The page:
For Howard Ludwig, the decision to stay at home with his newborn son while his wife worked was a no-brainer.
“We started talking about these issues even before we were married,” says Ludwig of Chicago’s Morgan Park. “And when we got pregnant, we looked at how much child care would cost. When you subtracted it out of my salary as a journalist versus my wife with her master’s degree, it became clear. My wife had a higher earning potential. We were lucky enough to be able to tighten our belts and go without my salary.”
That was almost three years ago. Now, Ludwig, the father of two toddler-aged boys, cherishes his role as a stay-at-home dad.
“I think I’ve gained a lot by staying at home,” Ludwig says. “I see a lot of things that I would otherwise not be exposed to if I was at work.”
Twenty-five years ago an image of the typical stay-at-home dad might conjure up the memories of Michael Keaton in an apron wreaking havoc in the kitchen. Fast forward to today, however, and the picture of a stay-at-home dad is much more serene.
Stay-at-home dads are becoming more and more of the norm. The U.S. Census bureau estimates there were 140,000 stay-at-home dads in 2008, the latest numbers available.
While the statistics are still fuzzy, 25 percent of children aged 0-4 were estimated to be in their father’s care while their mother was at work, the Census reports.
Some dads are pulled into the domestic sphere by choice, others by chance.
Sam Shepard, father of Lucy, 2, found himself in the fortunate position of having options. He and his wife lived in Chicago’s Mayfair neighborhood before relocating to Southern California for her job.
“We were able to make our parenting choices based on what type of care we wanted for our daughter,” Shepard says. “We are acutely aware many other parents don’t have the same luxury.”
Jason Avant, founder of the popular dad Web site, Dad Centric (www.dadcentric.com), found himself on the other side of the equation when his job as a consultant for a defense company was cut. “My wife’s job has been very successful so we decided I’d be the primary caretaker for our kids.” Avant says. “But losing my job actually opened up opportunities for me to pursue my other interests.”
Although Avant’s main job is to “make sure the house is clean, the kids are fed and there are groceries in the refrigerator,” he’s now able to spend more time cultivating his blog and other writing projects.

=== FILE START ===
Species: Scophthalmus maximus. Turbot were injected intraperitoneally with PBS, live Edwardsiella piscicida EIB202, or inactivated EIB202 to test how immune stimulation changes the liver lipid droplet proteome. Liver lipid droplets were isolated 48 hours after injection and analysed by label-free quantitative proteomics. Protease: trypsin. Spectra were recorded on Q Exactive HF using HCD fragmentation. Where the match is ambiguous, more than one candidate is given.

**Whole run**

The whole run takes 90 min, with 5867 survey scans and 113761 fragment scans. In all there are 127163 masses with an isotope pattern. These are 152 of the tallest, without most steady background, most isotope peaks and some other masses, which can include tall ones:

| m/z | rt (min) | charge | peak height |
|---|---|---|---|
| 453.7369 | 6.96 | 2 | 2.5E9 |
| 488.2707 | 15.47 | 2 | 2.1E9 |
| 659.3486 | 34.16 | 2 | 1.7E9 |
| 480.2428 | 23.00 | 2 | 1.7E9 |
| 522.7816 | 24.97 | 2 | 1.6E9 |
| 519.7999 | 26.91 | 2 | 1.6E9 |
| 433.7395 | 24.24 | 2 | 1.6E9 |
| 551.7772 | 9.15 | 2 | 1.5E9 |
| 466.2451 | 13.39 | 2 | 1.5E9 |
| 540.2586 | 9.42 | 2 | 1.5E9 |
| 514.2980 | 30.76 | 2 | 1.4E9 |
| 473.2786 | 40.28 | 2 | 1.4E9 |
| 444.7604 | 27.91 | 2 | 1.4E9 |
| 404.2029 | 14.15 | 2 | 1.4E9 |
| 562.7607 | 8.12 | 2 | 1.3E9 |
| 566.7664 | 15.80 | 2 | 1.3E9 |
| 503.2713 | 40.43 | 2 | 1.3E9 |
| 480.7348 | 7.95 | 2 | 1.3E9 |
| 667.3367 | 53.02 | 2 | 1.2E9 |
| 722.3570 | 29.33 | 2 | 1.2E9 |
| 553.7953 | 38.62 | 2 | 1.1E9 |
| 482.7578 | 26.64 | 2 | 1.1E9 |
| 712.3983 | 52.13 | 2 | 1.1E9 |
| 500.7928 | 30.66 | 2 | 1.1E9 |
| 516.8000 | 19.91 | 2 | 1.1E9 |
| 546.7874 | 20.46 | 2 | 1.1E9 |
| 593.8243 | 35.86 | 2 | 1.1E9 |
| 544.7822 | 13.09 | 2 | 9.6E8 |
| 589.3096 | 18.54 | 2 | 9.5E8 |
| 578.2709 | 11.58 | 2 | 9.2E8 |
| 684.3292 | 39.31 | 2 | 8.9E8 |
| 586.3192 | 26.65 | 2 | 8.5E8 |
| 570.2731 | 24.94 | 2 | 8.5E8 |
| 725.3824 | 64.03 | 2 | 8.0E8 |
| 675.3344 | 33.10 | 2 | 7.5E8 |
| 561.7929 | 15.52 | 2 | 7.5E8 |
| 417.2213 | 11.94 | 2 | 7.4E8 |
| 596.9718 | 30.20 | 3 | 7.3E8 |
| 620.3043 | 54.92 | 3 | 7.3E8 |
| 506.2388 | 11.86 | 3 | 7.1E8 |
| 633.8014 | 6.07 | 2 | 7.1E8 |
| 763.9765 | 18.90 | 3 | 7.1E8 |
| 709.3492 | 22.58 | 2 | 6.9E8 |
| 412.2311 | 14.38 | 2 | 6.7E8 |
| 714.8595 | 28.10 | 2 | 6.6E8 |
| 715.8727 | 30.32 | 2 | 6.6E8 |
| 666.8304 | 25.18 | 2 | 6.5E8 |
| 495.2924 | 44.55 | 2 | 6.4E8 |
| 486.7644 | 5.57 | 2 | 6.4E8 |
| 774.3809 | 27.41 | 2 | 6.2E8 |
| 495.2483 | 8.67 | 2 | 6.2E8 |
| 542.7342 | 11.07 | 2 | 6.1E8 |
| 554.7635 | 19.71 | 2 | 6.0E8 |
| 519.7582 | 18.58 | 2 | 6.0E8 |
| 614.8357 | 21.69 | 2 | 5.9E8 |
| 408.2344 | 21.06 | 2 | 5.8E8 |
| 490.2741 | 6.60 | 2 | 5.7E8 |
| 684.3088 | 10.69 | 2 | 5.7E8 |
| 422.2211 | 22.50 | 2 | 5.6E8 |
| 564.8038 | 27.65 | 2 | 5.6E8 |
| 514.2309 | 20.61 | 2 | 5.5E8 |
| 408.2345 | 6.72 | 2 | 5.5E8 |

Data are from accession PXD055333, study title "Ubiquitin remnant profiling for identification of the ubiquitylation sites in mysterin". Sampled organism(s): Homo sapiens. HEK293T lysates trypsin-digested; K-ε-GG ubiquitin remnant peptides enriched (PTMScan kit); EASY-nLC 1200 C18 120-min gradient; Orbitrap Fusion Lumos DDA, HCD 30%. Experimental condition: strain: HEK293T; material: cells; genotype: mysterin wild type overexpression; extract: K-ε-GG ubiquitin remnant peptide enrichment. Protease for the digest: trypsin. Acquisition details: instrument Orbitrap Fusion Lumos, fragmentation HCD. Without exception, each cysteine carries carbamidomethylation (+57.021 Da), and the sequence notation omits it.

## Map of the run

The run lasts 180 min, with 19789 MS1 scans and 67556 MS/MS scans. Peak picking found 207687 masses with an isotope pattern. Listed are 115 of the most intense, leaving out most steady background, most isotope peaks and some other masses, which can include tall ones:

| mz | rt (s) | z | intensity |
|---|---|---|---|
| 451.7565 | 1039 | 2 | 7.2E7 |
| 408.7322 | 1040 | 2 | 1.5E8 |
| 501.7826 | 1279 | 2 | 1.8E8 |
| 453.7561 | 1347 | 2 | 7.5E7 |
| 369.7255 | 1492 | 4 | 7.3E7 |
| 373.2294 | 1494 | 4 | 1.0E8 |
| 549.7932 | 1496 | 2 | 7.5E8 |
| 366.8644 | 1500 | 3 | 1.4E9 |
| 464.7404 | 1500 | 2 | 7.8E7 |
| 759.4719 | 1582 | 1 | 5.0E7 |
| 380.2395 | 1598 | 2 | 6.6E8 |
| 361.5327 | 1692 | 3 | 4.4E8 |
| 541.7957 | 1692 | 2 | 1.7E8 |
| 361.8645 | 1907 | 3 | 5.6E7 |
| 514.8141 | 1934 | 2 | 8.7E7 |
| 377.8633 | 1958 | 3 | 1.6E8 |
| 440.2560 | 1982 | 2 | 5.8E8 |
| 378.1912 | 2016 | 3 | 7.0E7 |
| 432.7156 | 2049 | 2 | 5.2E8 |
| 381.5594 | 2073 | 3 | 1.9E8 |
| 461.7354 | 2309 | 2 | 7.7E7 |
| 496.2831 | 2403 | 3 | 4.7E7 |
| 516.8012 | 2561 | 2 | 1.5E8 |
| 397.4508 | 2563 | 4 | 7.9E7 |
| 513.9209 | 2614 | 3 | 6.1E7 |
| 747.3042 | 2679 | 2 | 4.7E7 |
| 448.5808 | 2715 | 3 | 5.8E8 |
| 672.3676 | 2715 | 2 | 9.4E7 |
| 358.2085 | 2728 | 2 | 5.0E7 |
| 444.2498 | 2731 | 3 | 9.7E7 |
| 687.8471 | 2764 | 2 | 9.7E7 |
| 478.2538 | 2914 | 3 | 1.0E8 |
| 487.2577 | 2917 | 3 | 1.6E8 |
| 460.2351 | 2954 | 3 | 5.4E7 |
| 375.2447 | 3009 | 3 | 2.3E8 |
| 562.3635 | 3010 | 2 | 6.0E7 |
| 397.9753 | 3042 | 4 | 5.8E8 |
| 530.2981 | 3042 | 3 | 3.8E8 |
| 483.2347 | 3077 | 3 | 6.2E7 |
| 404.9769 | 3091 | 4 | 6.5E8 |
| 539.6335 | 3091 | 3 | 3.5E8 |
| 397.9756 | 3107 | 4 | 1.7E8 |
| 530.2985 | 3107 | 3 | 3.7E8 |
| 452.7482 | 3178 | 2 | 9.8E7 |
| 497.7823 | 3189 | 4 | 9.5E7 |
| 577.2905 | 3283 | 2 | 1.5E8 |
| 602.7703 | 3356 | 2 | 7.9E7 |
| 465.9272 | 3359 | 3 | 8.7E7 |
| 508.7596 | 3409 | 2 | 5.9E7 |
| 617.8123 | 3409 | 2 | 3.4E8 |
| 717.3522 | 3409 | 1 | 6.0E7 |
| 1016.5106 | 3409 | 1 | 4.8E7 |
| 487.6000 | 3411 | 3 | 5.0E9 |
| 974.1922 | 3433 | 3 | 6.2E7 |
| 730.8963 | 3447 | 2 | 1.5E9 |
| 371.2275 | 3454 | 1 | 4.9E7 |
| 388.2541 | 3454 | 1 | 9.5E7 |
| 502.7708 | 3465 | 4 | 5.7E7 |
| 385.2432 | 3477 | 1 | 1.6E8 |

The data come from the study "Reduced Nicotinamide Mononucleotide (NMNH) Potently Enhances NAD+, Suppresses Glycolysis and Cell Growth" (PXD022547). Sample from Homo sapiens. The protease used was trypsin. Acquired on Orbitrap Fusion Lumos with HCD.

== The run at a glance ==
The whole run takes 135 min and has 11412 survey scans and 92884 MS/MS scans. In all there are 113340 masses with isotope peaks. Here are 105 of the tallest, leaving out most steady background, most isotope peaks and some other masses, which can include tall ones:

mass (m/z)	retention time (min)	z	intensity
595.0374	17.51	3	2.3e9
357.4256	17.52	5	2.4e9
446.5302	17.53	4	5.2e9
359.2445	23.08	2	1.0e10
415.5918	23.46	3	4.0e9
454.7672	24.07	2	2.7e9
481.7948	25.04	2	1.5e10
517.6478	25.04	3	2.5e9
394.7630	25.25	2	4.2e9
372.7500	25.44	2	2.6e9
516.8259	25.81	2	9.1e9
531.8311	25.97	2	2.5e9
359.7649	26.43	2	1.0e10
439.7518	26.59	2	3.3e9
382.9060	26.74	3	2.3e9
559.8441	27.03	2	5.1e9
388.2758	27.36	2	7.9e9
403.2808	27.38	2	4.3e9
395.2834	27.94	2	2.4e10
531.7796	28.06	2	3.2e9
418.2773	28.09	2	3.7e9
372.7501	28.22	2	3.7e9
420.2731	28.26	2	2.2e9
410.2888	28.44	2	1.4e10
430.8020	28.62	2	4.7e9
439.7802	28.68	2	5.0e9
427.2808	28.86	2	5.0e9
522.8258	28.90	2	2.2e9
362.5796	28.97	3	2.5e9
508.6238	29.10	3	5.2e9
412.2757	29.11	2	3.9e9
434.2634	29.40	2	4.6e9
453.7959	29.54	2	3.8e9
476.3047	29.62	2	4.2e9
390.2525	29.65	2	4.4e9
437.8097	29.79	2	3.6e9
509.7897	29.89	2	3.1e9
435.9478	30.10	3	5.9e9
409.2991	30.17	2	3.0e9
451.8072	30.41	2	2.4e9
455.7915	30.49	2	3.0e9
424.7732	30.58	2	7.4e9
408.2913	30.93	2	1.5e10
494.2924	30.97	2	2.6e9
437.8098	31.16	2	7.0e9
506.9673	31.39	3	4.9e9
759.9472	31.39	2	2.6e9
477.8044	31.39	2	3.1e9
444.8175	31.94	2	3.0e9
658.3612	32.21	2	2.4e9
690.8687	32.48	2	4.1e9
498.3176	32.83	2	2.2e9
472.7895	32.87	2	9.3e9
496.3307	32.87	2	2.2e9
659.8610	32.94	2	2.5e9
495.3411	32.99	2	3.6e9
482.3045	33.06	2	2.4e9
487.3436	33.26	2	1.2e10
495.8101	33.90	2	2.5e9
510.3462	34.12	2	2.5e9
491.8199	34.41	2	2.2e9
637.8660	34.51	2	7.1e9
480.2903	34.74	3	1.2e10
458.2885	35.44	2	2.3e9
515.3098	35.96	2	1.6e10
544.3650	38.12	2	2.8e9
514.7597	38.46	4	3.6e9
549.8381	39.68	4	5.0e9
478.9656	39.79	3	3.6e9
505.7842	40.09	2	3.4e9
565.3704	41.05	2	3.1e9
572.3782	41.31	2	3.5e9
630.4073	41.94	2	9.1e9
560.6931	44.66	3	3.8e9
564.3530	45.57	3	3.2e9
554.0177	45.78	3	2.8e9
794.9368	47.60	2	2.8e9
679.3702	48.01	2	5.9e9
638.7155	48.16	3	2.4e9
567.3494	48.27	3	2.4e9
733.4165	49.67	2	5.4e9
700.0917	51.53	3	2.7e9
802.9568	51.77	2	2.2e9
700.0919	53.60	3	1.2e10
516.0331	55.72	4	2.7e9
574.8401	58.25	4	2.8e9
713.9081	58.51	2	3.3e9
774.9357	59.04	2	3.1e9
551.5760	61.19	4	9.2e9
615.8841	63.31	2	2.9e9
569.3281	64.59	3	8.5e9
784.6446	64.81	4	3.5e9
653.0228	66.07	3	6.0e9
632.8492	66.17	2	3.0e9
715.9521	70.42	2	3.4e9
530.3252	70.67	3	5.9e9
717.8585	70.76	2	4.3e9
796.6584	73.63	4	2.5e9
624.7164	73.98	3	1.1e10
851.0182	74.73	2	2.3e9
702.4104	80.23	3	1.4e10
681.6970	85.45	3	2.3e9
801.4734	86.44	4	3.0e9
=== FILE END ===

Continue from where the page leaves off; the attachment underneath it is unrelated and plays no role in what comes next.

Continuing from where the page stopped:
“I’m trying to put a unique stamp on fatherhood with the site,” Avant says. “And, I’m trying to move away from those typical negative stereotypes of fatherhood.”
Finding outlets to express the joys and frustrations of parenthood are crucial to maintaining the sanity of not just fathers, but any at-home parent.
For example, Ludwig, a former business writer, writes a weekly online column for the Southtown Star.
“I know what I deal with every day and now I can put it into words,” Ludwig says. “Plus, it’s something that keeps my feet in the door in the industry.”
Luckily, there are many resources for stay-at-home dads to connect with each other in the Chicago area. On the Web site Meetup.com, a search for “stay at home dads” returns more than 30 different groups. The online forums at www.chicagodads.com abound with discussions about parenting, relationships with wives, professional advice and pregnancy and dads-only play groups.
But in general, common misperceptions still abound about stay-at-home dads.
“I’ve been out with my kids on a weekday afternoon and I’ve had people come up to me and say things like, ‘well, I guess it’s mom’s day off, eh?'” Ludwig says. “Sometimes it’s just not worth it to explain.”
Avant echoes Ludwig’s sentiments.
“While it’s not that uncommon to see dads out in the middle of the day in San Diego, there is still the notion that my parenting skills aren’t as good as a woman’s,” he says. “If my daughter is crying, I’ll get all kinds of moms coming up to me with advice.”
Not to mention the sacrifices that dads make, just like their mom counterparts. While the choices women make about work and family are often played up in the media as the “Mommy Wars,” dads have to give up a lot too.
Shepard and his family are now moving back to the Chicago area after his wife was relocated again for work.
“In sunny California, getting outside to the parks all year round made it simple to find good activities for us,” Shepard says. “Now, by moving back to Chicago we’ll have to start over a bit to find some parks, programs and new friends that (Lucy will) enjoy.”
But even if Chicago’s winters are long and gray, there are many sunny prospects to being a stay-at-home dad in Chicago and elsewhere.
“At least in Chicago we’ll be a lot closer to the grandparents,” Shepard says. “I didn’t realize it until I had my own child how important having family around can be.”
Dad facts by the numbers
36 percent Percentage of children under 6 in 2006 (the most recent data available) who had 15 or more outings with their fathers in a month.
64.3 million Estimated number of fathers in the U.S.
25 percent Percentage of the nation’s 11.3 million preschoolers who are regularly cared for by their fathers during their mother’s working hours.
1966 Year President Lyndon Johnson issued a presidential proclamation honoring fathers and designated the third Sunday in June as Father’s Day.
$3.3 billion Amount of child support custodial fathers were owed in 2005 (most recent data available.) This compares to the $34.7 billion in support owed moms.
Source: U.S. Census Bureau